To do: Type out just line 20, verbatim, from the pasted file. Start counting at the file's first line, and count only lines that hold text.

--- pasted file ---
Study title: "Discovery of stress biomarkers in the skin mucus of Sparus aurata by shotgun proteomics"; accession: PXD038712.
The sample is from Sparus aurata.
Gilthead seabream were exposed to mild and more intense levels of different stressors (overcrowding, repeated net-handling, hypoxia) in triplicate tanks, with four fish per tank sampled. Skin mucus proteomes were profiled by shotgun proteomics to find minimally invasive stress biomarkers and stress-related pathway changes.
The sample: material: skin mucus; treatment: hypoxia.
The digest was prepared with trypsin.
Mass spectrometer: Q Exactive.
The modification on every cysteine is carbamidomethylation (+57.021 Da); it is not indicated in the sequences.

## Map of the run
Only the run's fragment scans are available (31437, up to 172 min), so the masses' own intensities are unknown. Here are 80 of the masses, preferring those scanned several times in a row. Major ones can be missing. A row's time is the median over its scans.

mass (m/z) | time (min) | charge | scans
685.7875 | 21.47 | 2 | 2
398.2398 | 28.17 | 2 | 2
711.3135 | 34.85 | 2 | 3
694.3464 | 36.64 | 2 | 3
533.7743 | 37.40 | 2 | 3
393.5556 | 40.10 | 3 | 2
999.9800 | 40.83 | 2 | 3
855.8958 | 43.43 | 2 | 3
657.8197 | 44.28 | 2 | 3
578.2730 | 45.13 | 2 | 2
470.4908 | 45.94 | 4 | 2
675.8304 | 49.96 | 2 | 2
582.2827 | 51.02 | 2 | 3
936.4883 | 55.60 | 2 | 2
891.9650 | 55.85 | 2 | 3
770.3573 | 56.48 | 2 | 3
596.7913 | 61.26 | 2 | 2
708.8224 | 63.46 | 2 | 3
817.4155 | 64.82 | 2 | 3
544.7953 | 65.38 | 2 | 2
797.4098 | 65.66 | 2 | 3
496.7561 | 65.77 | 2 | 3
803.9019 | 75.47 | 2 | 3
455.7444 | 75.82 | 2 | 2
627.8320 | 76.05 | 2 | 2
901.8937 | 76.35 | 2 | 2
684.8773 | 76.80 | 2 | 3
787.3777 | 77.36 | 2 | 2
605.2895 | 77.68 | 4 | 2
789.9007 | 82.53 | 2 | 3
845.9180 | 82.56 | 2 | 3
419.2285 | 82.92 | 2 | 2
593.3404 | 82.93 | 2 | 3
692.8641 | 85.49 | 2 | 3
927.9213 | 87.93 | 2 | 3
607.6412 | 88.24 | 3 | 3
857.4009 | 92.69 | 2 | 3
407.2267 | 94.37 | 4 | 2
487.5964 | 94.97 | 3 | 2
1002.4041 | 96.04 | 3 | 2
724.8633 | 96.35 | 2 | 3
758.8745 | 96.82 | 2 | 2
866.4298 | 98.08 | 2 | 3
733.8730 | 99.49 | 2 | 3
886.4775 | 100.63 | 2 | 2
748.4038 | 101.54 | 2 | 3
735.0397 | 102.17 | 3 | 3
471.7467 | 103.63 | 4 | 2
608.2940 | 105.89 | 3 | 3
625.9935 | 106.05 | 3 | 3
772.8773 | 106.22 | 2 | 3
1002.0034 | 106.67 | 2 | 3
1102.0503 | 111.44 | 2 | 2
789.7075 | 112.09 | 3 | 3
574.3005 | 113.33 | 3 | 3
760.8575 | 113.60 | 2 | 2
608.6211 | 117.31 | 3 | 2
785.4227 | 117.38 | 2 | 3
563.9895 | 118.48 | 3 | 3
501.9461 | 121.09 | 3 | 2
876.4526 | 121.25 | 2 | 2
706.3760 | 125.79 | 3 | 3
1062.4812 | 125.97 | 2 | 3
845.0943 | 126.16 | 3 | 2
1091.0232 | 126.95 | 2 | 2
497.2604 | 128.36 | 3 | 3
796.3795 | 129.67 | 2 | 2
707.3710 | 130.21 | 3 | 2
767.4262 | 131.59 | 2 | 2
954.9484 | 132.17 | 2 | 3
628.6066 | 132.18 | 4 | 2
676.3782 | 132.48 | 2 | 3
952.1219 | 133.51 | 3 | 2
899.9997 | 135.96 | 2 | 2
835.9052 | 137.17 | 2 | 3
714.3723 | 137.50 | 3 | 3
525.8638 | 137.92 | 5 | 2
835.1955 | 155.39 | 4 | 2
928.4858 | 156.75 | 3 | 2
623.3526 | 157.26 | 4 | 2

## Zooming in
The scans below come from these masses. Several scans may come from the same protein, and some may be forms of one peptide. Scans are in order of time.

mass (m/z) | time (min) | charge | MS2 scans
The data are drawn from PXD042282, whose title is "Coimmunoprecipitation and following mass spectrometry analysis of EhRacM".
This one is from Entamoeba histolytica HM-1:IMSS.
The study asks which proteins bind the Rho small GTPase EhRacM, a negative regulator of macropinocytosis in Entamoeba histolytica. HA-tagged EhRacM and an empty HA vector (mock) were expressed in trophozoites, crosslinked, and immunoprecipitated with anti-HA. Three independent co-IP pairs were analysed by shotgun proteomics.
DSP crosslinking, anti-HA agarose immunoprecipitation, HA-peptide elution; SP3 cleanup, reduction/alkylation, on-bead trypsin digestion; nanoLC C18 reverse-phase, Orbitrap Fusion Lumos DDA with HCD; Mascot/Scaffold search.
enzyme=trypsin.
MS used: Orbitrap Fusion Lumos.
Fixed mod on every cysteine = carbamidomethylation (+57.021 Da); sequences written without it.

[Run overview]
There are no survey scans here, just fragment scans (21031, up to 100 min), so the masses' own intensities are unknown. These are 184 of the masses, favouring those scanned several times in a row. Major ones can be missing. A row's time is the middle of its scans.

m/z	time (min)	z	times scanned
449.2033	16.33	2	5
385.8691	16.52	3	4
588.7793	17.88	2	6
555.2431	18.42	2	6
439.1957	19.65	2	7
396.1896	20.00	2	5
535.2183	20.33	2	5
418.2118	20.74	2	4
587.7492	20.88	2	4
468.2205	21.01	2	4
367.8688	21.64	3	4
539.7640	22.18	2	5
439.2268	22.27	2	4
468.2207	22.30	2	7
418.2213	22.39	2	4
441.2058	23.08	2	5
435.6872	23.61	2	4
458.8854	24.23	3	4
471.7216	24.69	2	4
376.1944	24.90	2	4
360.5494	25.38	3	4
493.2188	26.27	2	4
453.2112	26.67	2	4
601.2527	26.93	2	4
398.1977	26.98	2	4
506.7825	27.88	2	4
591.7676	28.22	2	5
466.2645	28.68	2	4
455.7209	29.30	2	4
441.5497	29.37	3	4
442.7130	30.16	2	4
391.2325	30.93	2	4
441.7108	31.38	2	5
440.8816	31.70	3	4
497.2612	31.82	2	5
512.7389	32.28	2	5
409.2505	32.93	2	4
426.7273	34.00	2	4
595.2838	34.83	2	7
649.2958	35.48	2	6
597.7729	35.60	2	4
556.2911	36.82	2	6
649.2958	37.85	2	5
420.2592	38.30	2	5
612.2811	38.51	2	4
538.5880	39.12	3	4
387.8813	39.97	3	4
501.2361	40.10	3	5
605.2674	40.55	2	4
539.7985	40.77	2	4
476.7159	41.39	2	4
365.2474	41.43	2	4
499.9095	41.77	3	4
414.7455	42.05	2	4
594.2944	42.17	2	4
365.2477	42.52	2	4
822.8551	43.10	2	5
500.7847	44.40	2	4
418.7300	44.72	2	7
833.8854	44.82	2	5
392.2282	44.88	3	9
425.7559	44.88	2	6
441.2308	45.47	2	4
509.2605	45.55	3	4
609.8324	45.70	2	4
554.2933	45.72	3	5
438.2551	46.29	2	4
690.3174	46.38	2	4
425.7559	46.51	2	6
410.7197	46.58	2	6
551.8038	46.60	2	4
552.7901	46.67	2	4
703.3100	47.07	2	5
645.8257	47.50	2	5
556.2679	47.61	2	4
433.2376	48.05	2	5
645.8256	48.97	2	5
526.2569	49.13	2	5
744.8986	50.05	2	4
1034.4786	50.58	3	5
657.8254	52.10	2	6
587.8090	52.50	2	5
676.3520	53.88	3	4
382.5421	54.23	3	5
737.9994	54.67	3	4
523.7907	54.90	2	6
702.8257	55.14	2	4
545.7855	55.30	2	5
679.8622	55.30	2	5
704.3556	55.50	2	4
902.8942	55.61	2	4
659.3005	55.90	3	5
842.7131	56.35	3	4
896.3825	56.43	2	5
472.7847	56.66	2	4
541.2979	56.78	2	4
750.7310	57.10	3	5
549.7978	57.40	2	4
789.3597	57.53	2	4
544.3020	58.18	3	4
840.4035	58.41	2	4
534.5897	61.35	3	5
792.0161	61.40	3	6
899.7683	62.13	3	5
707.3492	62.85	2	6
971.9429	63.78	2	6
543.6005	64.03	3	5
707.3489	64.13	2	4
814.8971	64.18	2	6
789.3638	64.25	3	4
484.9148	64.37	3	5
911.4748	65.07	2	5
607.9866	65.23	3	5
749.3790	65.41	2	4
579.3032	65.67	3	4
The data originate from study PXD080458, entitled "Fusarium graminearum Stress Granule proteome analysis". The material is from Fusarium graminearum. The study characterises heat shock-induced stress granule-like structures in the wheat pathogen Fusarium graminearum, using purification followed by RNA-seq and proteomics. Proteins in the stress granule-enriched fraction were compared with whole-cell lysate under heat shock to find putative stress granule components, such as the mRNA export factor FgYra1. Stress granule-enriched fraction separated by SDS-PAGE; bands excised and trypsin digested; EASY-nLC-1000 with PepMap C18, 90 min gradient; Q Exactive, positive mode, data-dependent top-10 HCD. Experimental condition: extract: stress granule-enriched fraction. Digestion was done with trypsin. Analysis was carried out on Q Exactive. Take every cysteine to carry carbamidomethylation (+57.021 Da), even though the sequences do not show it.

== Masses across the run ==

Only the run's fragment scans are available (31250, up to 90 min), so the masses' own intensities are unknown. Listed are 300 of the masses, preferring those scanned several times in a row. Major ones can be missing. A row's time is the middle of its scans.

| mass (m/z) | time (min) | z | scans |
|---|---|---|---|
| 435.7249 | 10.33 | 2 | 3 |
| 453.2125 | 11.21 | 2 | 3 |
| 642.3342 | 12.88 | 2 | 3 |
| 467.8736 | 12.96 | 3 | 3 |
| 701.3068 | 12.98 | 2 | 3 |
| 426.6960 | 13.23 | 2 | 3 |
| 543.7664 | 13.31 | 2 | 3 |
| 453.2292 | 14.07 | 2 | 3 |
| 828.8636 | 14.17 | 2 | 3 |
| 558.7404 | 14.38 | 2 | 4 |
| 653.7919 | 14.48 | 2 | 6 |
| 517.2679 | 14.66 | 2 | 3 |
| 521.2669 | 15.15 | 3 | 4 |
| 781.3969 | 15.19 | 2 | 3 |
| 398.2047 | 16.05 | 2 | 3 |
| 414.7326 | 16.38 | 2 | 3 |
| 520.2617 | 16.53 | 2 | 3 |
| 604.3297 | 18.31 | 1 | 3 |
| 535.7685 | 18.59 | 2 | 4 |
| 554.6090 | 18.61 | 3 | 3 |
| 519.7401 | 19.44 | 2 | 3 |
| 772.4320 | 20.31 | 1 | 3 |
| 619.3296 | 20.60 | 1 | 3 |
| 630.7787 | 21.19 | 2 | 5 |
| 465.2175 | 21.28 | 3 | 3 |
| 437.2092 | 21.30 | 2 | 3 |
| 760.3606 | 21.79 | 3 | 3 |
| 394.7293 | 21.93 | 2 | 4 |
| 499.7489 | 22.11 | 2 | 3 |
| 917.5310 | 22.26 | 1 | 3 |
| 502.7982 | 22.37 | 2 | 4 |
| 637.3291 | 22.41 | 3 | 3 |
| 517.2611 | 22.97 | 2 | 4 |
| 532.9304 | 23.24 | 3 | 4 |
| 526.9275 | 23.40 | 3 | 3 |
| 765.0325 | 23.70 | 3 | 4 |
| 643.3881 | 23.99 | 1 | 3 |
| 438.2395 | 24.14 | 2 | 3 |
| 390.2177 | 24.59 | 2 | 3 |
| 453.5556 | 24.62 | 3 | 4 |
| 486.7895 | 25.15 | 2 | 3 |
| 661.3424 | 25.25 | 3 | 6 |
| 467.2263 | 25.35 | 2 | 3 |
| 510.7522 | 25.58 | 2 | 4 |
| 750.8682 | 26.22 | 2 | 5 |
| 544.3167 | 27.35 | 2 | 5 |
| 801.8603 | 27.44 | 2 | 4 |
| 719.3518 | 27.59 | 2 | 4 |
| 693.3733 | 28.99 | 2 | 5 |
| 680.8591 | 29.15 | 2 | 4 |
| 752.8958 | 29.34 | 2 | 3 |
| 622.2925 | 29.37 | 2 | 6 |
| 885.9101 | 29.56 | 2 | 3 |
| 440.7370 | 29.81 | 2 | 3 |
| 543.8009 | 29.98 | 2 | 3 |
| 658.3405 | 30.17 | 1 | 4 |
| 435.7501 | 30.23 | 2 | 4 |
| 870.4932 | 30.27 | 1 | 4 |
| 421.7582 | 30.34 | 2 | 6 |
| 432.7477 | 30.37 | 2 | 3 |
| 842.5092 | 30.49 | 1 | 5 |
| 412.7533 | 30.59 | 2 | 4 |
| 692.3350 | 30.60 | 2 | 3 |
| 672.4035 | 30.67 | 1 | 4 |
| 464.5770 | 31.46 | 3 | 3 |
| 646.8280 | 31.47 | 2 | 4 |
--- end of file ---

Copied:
578.2730 | 45.13 | 2 | 2